2015 November 15 “The Hen Herder” by J. Allan Dunn

19 The Hen Herder

Ripped from the 10 August 1922 edition of Short Stories magazine, “The Hen Herder” actually exceeded my expectations. Fearing for yet another dreary western novelette, I was impressed to find a solidly constructed plot crafted around a seemingly boring title.

Our protagonist arrives at the ranch at the behest of the owner, Stephen Foster, presumably to raise the best damn chickens in the county so that he (Foster) can win the Blue Ribbon. He’s tired of losing to some other outfit.

The hired hands hear of this gentleman’s arrival and are put-off by the fact that the boss has even gone so far as to share his best cigar with him, something none of the hands have had the privilege.

Stocky and of an average height, they are further amused to see that his face is bloated, raw and peeling from the Arizona elements. Sniffed out immediately as a city-slicker, they harass him behind his back and soon thereafter to his face, over dinner.

Stephen Foster’s daughter, Mary, instantly takes a hard dislike to Homer Higgins, the “Hen Herder.” Aside from simply not liking his looks, she’s annoyed that her father failed to take her into confidence over Homer’s being hired. Further, tending to chickens, in her mind, and the others, is not a man’s task. So, he has already fallen well from grace in their minds.

Matters worsen when a ruthless gang escapes the penitentiary, led by Ober. The leader had been, years ago, arrested and captured by Stephen Foster, and now Ober and his gang are seeking retribution.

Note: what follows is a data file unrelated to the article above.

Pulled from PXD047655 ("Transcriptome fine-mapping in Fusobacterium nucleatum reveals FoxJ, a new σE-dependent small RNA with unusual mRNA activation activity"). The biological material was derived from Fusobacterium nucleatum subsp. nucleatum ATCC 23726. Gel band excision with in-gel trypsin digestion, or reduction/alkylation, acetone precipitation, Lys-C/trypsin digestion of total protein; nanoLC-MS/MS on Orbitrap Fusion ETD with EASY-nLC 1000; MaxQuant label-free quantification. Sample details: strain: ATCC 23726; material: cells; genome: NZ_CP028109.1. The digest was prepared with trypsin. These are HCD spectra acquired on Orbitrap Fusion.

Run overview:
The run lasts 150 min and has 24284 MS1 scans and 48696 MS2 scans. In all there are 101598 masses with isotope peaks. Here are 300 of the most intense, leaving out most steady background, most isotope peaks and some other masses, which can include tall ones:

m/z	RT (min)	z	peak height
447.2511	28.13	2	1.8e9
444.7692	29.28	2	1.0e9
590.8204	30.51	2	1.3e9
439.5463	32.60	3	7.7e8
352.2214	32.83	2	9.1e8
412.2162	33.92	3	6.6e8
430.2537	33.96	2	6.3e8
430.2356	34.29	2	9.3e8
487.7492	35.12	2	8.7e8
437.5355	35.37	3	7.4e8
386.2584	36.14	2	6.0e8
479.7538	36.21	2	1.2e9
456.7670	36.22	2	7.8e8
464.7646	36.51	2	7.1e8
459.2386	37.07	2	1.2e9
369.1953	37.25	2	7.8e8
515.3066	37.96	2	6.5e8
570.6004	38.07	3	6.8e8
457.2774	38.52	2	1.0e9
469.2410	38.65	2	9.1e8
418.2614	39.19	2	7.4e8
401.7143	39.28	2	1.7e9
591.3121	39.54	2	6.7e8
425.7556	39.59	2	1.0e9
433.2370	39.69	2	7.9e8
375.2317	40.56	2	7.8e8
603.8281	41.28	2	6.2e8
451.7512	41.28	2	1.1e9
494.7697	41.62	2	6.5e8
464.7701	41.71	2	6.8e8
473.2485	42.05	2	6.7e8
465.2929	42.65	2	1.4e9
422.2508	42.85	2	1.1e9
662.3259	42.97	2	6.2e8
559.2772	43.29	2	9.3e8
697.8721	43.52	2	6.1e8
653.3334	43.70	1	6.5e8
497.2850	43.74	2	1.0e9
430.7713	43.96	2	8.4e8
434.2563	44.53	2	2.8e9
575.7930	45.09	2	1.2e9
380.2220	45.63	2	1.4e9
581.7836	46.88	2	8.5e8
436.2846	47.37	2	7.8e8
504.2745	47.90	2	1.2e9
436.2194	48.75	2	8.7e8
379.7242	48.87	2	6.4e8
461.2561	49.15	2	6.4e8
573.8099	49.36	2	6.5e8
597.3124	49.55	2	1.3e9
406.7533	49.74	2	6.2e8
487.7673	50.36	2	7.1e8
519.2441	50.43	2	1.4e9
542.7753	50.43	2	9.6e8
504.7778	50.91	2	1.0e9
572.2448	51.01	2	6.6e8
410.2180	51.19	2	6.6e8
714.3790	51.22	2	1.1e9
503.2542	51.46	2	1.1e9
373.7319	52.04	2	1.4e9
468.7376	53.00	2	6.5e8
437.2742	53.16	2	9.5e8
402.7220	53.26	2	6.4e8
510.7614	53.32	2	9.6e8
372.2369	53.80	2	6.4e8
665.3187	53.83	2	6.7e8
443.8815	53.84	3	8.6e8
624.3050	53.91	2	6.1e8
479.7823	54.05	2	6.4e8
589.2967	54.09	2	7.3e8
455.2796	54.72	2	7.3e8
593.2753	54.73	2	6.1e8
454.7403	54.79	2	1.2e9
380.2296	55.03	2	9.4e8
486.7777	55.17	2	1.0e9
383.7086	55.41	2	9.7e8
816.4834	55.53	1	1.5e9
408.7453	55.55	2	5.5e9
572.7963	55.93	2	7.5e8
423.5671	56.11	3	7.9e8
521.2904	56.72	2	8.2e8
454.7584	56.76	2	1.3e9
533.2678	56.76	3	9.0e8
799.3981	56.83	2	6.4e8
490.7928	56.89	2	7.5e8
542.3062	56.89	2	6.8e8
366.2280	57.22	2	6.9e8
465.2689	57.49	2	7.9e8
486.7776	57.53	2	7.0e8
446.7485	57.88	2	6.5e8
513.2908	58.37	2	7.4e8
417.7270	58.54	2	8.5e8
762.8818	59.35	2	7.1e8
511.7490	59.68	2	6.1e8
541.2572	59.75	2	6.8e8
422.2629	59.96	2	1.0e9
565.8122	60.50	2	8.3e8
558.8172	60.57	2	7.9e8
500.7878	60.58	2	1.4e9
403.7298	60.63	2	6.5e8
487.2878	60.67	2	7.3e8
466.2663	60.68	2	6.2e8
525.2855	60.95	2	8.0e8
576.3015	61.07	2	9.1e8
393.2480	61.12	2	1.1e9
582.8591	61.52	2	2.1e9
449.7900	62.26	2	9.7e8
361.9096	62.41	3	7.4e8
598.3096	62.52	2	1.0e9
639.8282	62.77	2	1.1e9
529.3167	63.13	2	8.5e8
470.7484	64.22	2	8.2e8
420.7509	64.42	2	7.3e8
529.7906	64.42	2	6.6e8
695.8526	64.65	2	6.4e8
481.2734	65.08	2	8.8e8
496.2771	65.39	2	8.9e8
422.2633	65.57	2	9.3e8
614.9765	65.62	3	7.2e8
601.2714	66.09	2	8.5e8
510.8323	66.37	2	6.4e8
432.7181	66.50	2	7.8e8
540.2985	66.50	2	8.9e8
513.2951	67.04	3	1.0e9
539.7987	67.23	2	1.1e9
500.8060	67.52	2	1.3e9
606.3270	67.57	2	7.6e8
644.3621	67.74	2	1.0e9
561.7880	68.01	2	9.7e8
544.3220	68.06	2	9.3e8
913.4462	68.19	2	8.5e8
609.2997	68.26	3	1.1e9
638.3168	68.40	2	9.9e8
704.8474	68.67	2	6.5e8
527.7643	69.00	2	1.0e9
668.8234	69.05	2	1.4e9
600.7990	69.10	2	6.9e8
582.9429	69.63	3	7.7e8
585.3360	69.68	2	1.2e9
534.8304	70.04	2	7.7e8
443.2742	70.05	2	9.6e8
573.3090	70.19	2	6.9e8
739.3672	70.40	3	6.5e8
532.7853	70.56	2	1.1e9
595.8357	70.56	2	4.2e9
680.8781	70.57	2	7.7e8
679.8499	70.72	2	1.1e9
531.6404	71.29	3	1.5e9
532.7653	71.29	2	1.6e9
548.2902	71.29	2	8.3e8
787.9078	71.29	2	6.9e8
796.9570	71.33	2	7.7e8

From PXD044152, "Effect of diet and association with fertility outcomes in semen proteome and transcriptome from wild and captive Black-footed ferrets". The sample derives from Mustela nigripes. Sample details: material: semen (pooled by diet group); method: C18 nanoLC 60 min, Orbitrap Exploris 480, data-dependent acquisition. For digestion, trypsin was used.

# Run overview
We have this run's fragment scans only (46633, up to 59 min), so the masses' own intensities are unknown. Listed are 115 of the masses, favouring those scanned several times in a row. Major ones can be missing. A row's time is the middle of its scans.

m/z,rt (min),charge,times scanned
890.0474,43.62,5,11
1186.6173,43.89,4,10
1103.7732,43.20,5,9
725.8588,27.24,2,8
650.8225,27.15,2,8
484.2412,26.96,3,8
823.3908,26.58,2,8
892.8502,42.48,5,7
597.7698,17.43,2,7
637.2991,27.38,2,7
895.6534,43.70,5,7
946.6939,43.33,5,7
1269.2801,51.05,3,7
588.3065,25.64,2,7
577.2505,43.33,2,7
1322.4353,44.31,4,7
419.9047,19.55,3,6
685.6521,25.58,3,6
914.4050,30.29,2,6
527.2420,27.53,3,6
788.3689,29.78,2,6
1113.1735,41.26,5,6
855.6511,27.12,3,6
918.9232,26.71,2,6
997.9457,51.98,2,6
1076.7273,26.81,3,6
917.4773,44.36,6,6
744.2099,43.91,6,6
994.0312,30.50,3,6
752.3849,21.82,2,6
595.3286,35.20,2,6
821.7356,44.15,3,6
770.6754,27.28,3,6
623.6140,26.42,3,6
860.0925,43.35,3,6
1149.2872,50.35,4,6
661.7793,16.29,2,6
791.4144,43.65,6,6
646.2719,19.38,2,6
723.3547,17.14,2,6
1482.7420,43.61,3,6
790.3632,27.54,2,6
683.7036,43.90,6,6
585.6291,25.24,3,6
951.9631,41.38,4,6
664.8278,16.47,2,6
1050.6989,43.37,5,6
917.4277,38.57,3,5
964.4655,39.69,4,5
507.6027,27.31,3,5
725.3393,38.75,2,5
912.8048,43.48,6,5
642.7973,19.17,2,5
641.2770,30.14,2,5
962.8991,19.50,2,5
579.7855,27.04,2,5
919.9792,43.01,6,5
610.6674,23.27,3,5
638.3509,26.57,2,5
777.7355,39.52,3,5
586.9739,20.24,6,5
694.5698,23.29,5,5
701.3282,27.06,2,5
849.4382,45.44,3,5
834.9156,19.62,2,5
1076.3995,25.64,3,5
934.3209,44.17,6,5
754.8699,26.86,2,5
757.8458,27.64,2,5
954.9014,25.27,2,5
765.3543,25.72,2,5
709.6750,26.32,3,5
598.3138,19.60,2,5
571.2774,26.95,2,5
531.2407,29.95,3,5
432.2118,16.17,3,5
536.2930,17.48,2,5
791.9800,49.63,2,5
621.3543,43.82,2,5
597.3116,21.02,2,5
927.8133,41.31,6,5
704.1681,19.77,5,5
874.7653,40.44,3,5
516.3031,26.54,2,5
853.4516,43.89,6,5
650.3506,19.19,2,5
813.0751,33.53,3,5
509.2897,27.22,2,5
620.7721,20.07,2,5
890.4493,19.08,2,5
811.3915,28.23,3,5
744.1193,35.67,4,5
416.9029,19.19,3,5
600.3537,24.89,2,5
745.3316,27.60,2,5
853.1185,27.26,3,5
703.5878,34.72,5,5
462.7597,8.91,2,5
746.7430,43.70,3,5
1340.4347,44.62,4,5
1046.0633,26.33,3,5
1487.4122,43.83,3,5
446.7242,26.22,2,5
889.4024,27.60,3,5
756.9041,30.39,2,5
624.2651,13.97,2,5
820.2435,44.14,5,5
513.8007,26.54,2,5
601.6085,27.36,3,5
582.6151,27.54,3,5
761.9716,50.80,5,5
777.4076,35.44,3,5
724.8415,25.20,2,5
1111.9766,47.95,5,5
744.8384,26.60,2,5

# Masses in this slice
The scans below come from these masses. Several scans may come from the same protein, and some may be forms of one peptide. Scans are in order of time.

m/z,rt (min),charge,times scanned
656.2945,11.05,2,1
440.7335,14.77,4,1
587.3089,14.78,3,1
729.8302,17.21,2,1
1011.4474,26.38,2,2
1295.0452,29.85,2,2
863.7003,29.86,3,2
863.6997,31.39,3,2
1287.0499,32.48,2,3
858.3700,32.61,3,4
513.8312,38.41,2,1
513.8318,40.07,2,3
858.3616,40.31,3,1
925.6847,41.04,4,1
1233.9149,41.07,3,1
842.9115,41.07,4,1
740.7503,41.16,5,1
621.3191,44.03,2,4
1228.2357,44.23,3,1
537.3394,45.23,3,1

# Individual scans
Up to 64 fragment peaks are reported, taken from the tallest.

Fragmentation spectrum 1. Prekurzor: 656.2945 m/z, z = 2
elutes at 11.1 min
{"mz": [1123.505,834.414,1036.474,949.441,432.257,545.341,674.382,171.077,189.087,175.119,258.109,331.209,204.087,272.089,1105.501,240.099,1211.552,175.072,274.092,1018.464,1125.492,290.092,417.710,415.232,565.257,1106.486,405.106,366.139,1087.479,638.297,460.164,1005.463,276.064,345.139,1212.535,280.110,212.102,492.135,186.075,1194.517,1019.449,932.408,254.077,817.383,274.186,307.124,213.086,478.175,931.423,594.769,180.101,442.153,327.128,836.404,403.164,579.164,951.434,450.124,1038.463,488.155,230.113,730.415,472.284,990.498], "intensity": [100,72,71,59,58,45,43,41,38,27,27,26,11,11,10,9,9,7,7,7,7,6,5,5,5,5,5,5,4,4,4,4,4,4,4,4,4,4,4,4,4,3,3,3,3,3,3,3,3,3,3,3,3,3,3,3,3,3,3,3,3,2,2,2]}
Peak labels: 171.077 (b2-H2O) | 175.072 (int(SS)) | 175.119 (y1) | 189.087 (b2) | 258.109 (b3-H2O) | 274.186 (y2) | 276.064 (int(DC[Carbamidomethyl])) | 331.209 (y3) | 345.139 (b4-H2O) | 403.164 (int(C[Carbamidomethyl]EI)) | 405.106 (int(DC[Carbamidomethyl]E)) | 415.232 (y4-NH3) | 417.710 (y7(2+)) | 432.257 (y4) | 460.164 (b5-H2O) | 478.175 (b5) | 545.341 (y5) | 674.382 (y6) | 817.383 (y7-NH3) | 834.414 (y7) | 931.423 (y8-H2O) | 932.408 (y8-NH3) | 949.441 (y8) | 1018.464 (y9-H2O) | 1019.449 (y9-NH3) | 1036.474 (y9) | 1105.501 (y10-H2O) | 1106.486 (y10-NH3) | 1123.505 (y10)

Homer seems to take a strange interest in Ober’s prior and current activities, even to the point of learning how to ride a tame horse and explore the mountainous surroundings for the mythically cached bank loot. Exploring Owl Canyon, he decides that nobody would hide loot in any of the caves as there are simply too many rattlers present.

Furthermore, upon hearing the full bank hold-up story, he’s certain that two people who were never caught were likely locals. Certain that they are Thayer and Pedro, two of Foster’s most recent hires, he incites a brawl with Thayer only to confirm whether Thayer has a scar or not, upon his shoulder. The crowd are bemused to no end that the Hen Herder actually ends up beating Thayer to a pulp, despite himself receiving the same treatment.

Ober and his gang are nearing the ranch, and word gets back to them of the impending hit. Homer comes clean that he is actually a banker’s detective, looking to protect Foster’s interest and regain the lost loot.

Certain that the gang are intending on kidnapping Mary and holding her for ransom, Homer remains at the ranch with some of the hired hands, while the rest of the detail fan out for the mountains and abroad, to cut off the gang.

But, when Mary’s lover rides in partially shot-up, and announces where he was ambushed, all hands ride hard and away in pursuit, leaving Homer and the girl alone. Homer quickly confides in Mary that he is a detective (she didn’t know, only the hands and boss knew) and his real name is John Boyd. Just then, the door is kicked in and Ober and Thayer storm in. Thayer wants redemption for losing to the Hen Herder, and goes to beat him senseless, when Boyd pops out a hideaway up his sleeve and wounds Thayer, takes out Ober and then Pedro.

Boyd doesn’t escape uninjured. He’s been shot three or four times, and, outside, the barn was set ablaze. This thankfully alerts the hands to return and they find Mary nursing what she thinks is a dead man.

Fearing that Mary may be falling in love with Boyd, her father informs her that he told Slim (Mary’s erstwhile suitor) to contact Boyd’s wife and children, to let them know he was alive. She blanches, to think that she was falling for a married man, and Stephen Foster chuckles at his own deceit…… THE END.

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2015 November 15 “The Hen Herder” by J. Allan Dunn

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